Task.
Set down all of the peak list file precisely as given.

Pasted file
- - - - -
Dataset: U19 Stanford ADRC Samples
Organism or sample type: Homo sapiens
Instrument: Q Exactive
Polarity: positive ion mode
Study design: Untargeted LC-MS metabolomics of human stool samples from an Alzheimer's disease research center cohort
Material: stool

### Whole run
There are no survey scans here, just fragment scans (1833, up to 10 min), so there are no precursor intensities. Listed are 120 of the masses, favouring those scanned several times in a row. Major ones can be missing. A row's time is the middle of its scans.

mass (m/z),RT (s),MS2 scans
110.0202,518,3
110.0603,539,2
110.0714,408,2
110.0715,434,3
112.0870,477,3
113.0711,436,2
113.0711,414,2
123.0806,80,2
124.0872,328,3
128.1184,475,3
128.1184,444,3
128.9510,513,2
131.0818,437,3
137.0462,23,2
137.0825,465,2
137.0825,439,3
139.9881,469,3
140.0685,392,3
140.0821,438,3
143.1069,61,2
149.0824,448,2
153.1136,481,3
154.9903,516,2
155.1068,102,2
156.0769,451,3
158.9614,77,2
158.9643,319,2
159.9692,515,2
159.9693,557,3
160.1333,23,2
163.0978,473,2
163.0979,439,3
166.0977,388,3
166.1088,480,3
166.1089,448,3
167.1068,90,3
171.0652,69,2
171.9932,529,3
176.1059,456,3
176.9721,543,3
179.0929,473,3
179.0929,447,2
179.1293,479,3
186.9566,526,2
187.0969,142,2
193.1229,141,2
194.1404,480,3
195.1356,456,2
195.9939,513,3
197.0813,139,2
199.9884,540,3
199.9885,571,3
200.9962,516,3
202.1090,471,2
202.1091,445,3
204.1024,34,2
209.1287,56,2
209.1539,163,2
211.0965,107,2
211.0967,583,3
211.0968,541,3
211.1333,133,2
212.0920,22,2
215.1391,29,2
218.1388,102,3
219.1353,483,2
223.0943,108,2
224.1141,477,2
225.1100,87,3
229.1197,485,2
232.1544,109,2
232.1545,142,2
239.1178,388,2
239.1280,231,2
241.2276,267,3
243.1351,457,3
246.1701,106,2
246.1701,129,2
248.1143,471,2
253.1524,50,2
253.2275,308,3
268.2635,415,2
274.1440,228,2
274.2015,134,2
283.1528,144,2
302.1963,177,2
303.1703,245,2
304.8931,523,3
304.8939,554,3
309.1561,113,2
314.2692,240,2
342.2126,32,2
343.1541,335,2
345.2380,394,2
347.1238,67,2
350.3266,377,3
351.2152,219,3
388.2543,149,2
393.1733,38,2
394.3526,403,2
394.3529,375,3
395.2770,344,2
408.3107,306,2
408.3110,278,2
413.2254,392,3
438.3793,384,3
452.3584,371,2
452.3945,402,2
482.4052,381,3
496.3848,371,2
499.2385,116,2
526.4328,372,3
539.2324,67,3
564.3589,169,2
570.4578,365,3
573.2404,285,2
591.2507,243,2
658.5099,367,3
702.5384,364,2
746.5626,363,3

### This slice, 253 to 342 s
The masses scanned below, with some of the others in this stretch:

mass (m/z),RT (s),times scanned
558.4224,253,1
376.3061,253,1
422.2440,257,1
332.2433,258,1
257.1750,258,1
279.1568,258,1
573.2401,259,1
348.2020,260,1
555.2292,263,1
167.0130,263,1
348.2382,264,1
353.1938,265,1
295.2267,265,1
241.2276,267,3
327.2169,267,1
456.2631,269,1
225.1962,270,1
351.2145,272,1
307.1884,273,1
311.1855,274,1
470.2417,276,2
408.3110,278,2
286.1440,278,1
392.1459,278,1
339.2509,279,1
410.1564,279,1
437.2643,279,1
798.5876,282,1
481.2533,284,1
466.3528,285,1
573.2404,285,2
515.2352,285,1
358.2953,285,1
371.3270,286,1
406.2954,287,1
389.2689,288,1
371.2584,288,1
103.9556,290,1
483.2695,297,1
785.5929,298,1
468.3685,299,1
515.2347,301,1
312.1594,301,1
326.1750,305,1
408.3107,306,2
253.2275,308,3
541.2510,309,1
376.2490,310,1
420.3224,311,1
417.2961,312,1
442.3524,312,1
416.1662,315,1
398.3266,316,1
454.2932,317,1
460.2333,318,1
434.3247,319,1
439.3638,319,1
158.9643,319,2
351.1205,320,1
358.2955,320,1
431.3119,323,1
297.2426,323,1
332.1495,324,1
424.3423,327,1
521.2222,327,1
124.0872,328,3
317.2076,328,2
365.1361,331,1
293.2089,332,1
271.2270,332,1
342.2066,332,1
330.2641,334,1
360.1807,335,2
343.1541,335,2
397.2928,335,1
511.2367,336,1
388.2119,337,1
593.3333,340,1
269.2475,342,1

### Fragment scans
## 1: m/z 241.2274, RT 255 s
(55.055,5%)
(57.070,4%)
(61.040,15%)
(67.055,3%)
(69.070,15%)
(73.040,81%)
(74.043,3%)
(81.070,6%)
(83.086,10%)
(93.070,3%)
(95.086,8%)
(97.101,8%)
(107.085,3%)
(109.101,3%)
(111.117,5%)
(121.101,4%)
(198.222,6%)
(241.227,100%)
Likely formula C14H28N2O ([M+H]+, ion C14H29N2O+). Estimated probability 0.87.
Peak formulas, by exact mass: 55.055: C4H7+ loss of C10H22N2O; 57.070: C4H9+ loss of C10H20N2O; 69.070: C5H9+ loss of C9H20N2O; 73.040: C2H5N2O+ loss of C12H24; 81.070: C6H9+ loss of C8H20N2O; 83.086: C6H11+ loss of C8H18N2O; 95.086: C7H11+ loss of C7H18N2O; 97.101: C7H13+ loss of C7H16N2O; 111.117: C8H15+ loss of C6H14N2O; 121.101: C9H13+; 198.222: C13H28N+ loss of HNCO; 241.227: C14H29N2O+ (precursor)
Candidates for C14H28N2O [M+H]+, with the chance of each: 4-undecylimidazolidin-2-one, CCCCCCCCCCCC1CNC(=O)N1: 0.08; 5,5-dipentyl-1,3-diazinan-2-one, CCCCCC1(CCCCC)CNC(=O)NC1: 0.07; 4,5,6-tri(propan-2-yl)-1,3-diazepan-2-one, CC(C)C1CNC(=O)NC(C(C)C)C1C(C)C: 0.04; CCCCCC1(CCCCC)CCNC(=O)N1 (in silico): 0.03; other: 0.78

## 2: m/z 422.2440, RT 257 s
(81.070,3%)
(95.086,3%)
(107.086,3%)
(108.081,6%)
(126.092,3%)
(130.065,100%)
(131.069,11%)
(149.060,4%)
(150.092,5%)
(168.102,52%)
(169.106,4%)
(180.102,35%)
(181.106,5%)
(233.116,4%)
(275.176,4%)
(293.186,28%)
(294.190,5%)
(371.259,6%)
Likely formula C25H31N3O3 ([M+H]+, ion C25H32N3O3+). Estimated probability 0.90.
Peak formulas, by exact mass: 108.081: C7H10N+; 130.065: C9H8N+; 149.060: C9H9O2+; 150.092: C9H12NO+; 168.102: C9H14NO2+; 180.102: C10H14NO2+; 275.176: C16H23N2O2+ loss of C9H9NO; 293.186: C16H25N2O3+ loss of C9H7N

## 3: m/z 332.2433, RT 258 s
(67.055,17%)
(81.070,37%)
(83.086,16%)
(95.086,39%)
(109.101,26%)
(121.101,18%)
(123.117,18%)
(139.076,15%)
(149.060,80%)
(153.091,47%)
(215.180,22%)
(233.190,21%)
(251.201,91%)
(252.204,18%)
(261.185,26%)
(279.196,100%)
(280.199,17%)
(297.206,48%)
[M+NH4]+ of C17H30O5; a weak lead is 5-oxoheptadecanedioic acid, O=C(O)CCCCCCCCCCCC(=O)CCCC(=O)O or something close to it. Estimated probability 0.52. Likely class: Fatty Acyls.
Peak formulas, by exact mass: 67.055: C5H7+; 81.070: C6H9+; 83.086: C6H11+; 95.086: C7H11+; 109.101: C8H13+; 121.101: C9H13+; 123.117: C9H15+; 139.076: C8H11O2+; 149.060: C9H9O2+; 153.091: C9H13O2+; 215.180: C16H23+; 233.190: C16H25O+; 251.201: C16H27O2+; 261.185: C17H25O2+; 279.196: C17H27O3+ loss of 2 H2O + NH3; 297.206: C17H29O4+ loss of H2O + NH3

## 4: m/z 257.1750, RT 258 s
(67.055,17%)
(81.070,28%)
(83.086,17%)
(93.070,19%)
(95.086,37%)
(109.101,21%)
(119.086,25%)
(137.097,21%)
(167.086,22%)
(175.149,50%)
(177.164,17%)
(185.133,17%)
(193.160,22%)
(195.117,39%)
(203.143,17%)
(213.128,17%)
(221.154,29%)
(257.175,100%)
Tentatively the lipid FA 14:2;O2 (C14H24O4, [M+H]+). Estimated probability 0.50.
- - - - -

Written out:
Dataset: U19 Stanford ADRC Samples
Organism or sample type: Homo sapiens
Instrument: Q Exactive
Polarity: positive ion mode
Study design: Untargeted LC-MS metabolomics of human stool samples from an Alzheimer's disease research center cohort
Material: stool

### Whole run
There are no survey scans here, just fragment scans (1833, up to 10 min), so there are no precursor intensities. Listed are 120 of the masses, favouring those scanned several times in a row. Major ones can be missing. A row's time is the middle of its scans.

mass (m/z),RT (s),MS2 scans
110.0202,518,3
110.0603,539,2
110.0714,408,2
110.0715,434,3
112.0870,477,3
113.0711,436,2
113.0711,414,2
123.0806,80,2
124.0872,328,3
128.1184,475,3
128.1184,444,3
128.9510,513,2
131.0818,437,3
137.0462,23,2
137.0825,465,2
137.0825,439,3
139.9881,469,3
140.0685,392,3
140.0821,438,3
143.1069,61,2
149.0824,448,2
153.1136,481,3
154.9903,516,2
155.1068,102,2
156.0769,451,3
158.9614,77,2
158.9643,319,2
159.9692,515,2
159.9693,557,3
160.1333,23,2
163.0978,473,2
163.0979,439,3
166.0977,388,3
166.1088,480,3
166.1089,448,3
167.1068,90,3
171.0652,69,2
171.9932,529,3
176.1059,456,3
176.9721,543,3
179.0929,473,3
179.0929,447,2
179.1293,479,3
186.9566,526,2
187.0969,142,2
193.1229,141,2
194.1404,480,3
195.1356,456,2
195.9939,513,3
197.0813,139,2
199.9884,540,3
199.9885,571,3
200.9962,516,3
202.1090,471,2
202.1091,445,3
204.1024,34,2
209.1287,56,2
209.1539,163,2
211.0965,107,2
211.0967,583,3
211.0968,541,3
211.1333,133,2
212.0920,22,2
215.1391,29,2
218.1388,102,3
219.1353,483,2
223.0943,108,2
224.1141,477,2
225.1100,87,3
229.1197,485,2
232.1544,109,2
232.1545,142,2
239.1178,388,2
239.1280,231,2
241.2276,267,3
243.1351,457,3
246.1701,106,2
246.1701,129,2
248.1143,471,2
253.1524,50,2
253.2275,308,3
268.2635,415,2
274.1440,228,2
274.2015,134,2
283.1528,144,2
302.1963,177,2
303.1703,245,2
304.8931,523,3
304.8939,554,3
309.1561,113,2
314.2692,240,2
342.2126,32,2
343.1541,335,2
345.2380,394,2
347.1238,67,2
350.3266,377,3
351.2152,219,3
388.2543,149,2
393.1733,38,2
394.3526,403,2
394.3529,375,3
395.2770,344,2
408.3107,306,2
408.3110,278,2
413.2254,392,3
438.3793,384,3
452.3584,371,2
452.3945,402,2
482.4052,381,3
496.3848,371,2
499.2385,116,2
526.4328,372,3
539.2324,67,3
564.3589,169,2
570.4578,365,3
573.2404,285,2
591.2507,243,2
658.5099,367,3
702.5384,364,2
746.5626,363,3

### This slice, 253 to 342 s
The masses scanned below, with some of the others in this stretch:

mass (m/z),RT (s),times scanned
558.4224,253,1
376.3061,253,1
422.2440,257,1
332.2433,258,1
257.1750,258,1
279.1568,258,1
573.2401,259,1
348.2020,260,1
555.2292,263,1
167.0130,263,1
348.2382,264,1
353.1938,265,1
295.2267,265,1
241.2276,267,3
327.2169,267,1
456.2631,269,1
225.1962,270,1
351.2145,272,1
307.1884,273,1
311.1855,274,1
470.2417,276,2
408.3110,278,2
286.1440,278,1
392.1459,278,1
339.2509,279,1
410.1564,279,1
437.2643,279,1
798.5876,282,1
481.2533,284,1
466.3528,285,1
573.2404,285,2
515.2352,285,1
358.2953,285,1
371.3270,286,1
406.2954,287,1
389.2689,288,1
371.2584,288,1
103.9556,290,1
483.2695,297,1
785.5929,298,1
468.3685,299,1
515.2347,301,1
312.1594,301,1
326.1750,305,1
408.3107,306,2
253.2275,308,3
541.2510,309,1
376.2490,310,1
420.3224,311,1
417.2961,312,1
442.3524,312,1
416.1662,315,1
398.3266,316,1
454.2932,317,1
460.2333,318,1
434.3247,319,1
439.3638,319,1
158.9643,319,2
351.1205,320,1
358.2955,320,1
431.3119,323,1
297.2426,323,1
332.1495,324,1
424.3423,327,1
521.2222,327,1
124.0872,328,3
317.2076,328,2
365.1361,331,1
293.2089,332,1
271.2270,332,1
342.2066,332,1
330.2641,334,1
360.1807,335,2
343.1541,335,2
397.2928,335,1
511.2367,336,1
388.2119,337,1
593.3333,340,1
269.2475,342,1

### Fragment scans
## 1: m/z 241.2274, RT 255 s
(55.055,5%)
(57.070,4%)
(61.040,15%)
(67.055,3%)
(69.070,15%)
(73.040,81%)
(74.043,3%)
(81.070,6%)
(83.086,10%)
(93.070,3%)
(95.086,8%)
(97.101,8%)
(107.085,3%)
(109.101,3%)
(111.117,5%)
(121.101,4%)
(198.222,6%)
(241.227,100%)
Likely formula C14H28N2O ([M+H]+, ion C14H29N2O+). Estimated probability 0.87.
Peak formulas, by exact mass: 55.055: C4H7+ loss of C10H22N2O; 57.070: C4H9+ loss of C10H20N2O; 69.070: C5H9+ loss of C9H20N2O; 73.040: C2H5N2O+ loss of C12H24; 81.070: C6H9+ loss of C8H20N2O; 83.086: C6H11+ loss of C8H18N2O; 95.086: C7H11+ loss of C7H18N2O; 97.101: C7H13+ loss of C7H16N2O; 111.117: C8H15+ loss of C6H14N2O; 121.101: C9H13+; 198.222: C13H28N+ loss of HNCO; 241.227: C14H29N2O+ (precursor)
Candidates for C14H28N2O [M+H]+, with the chance of each: 4-undecylimidazolidin-2-one, CCCCCCCCCCCC1CNC(=O)N1: 0.08; 5,5-dipentyl-1,3-diazinan-2-one, CCCCCC1(CCCCC)CNC(=O)NC1: 0.07; 4,5,6-tri(propan-2-yl)-1,3-diazepan-2-one, CC(C)C1CNC(=O)NC(C(C)C)C1C(C)C: 0.04; CCCCCC1(CCCCC)CCNC(=O)N1 (in silico): 0.03; other: 0.78

## 2: m/z 422.2440, RT 257 s
(81.070,3%)
(95.086,3%)
(107.086,3%)
(108.081,6%)
(126.092,3%)
(130.065,100%)
(131.069,11%)
(149.060,4%)
(150.092,5%)
(168.102,52%)
(169.106,4%)
(180.102,35%)
(181.106,5%)
(233.116,4%)
(275.176,4%)
(293.186,28%)
(294.190,5%)
(371.259,6%)
Likely formula C25H31N3O3 ([M+H]+, ion C25H32N3O3+). Estimated probability 0.90.
Peak formulas, by exact mass: 108.081: C7H10N+; 130.065: C9H8N+; 149.060: C9H9O2+; 150.092: C9H12NO+; 168.102: C9H14NO2+; 180.102: C10H14NO2+; 275.176: C16H23N2O2+ loss of C9H9NO; 293.186: C16H25N2O3+ loss of C9H7N

## 3: m/z 332.2433, RT 258 s
(67.055,17%)
(81.070,37%)
(83.086,16%)
(95.086,39%)
(109.101,26%)
(121.101,18%)
(123.117,18%)
(139.076,15%)
(149.060,80%)
(153.091,47%)
(215.180,22%)
(233.190,21%)
(251.201,91%)
(252.204,18%)
(261.185,26%)
(279.196,100%)
(280.199,17%)
(297.206,48%)
[M+NH4]+ of C17H30O5; a weak lead is 5-oxoheptadecanedioic acid, O=C(O)CCCCCCCCCCCC(=O)CCCC(=O)O or something close to it. Estimated probability 0.52. Likely class: Fatty Acyls.
Peak formulas, by exact mass: 67.055: C5H7+; 81.070: C6H9+; 83.086: C6H11+; 95.086: C7H11+; 109.101: C8H13+; 121.101: C9H13+; 123.117: C9H15+; 139.076: C8H11O2+; 149.060: C9H9O2+; 153.091: C9H13O2+; 215.180: C16H23+; 233.190: C16H25O+; 251.201: C16H27O2+; 261.185: C17H25O2+; 279.196: C17H27O3+ loss of 2 H2O + NH3; 297.206: C17H29O4+ loss of H2O + NH3

## 4: m/z 257.1750, RT 258 s
(67.055,17%)
(81.070,28%)
(83.086,17%)
(93.070,19%)
(95.086,37%)
(109.101,21%)
(119.086,25%)
(137.097,21%)
(167.086,22%)
(175.149,50%)
(177.164,17%)
(185.133,17%)
(193.160,22%)
(195.117,39%)
(203.143,17%)
(213.128,17%)
(221.154,29%)
(257.175,100%)
Tentatively the lipid FA 14:2;O2 (C14H24O4, [M+H]+). Estimated probability 0.50.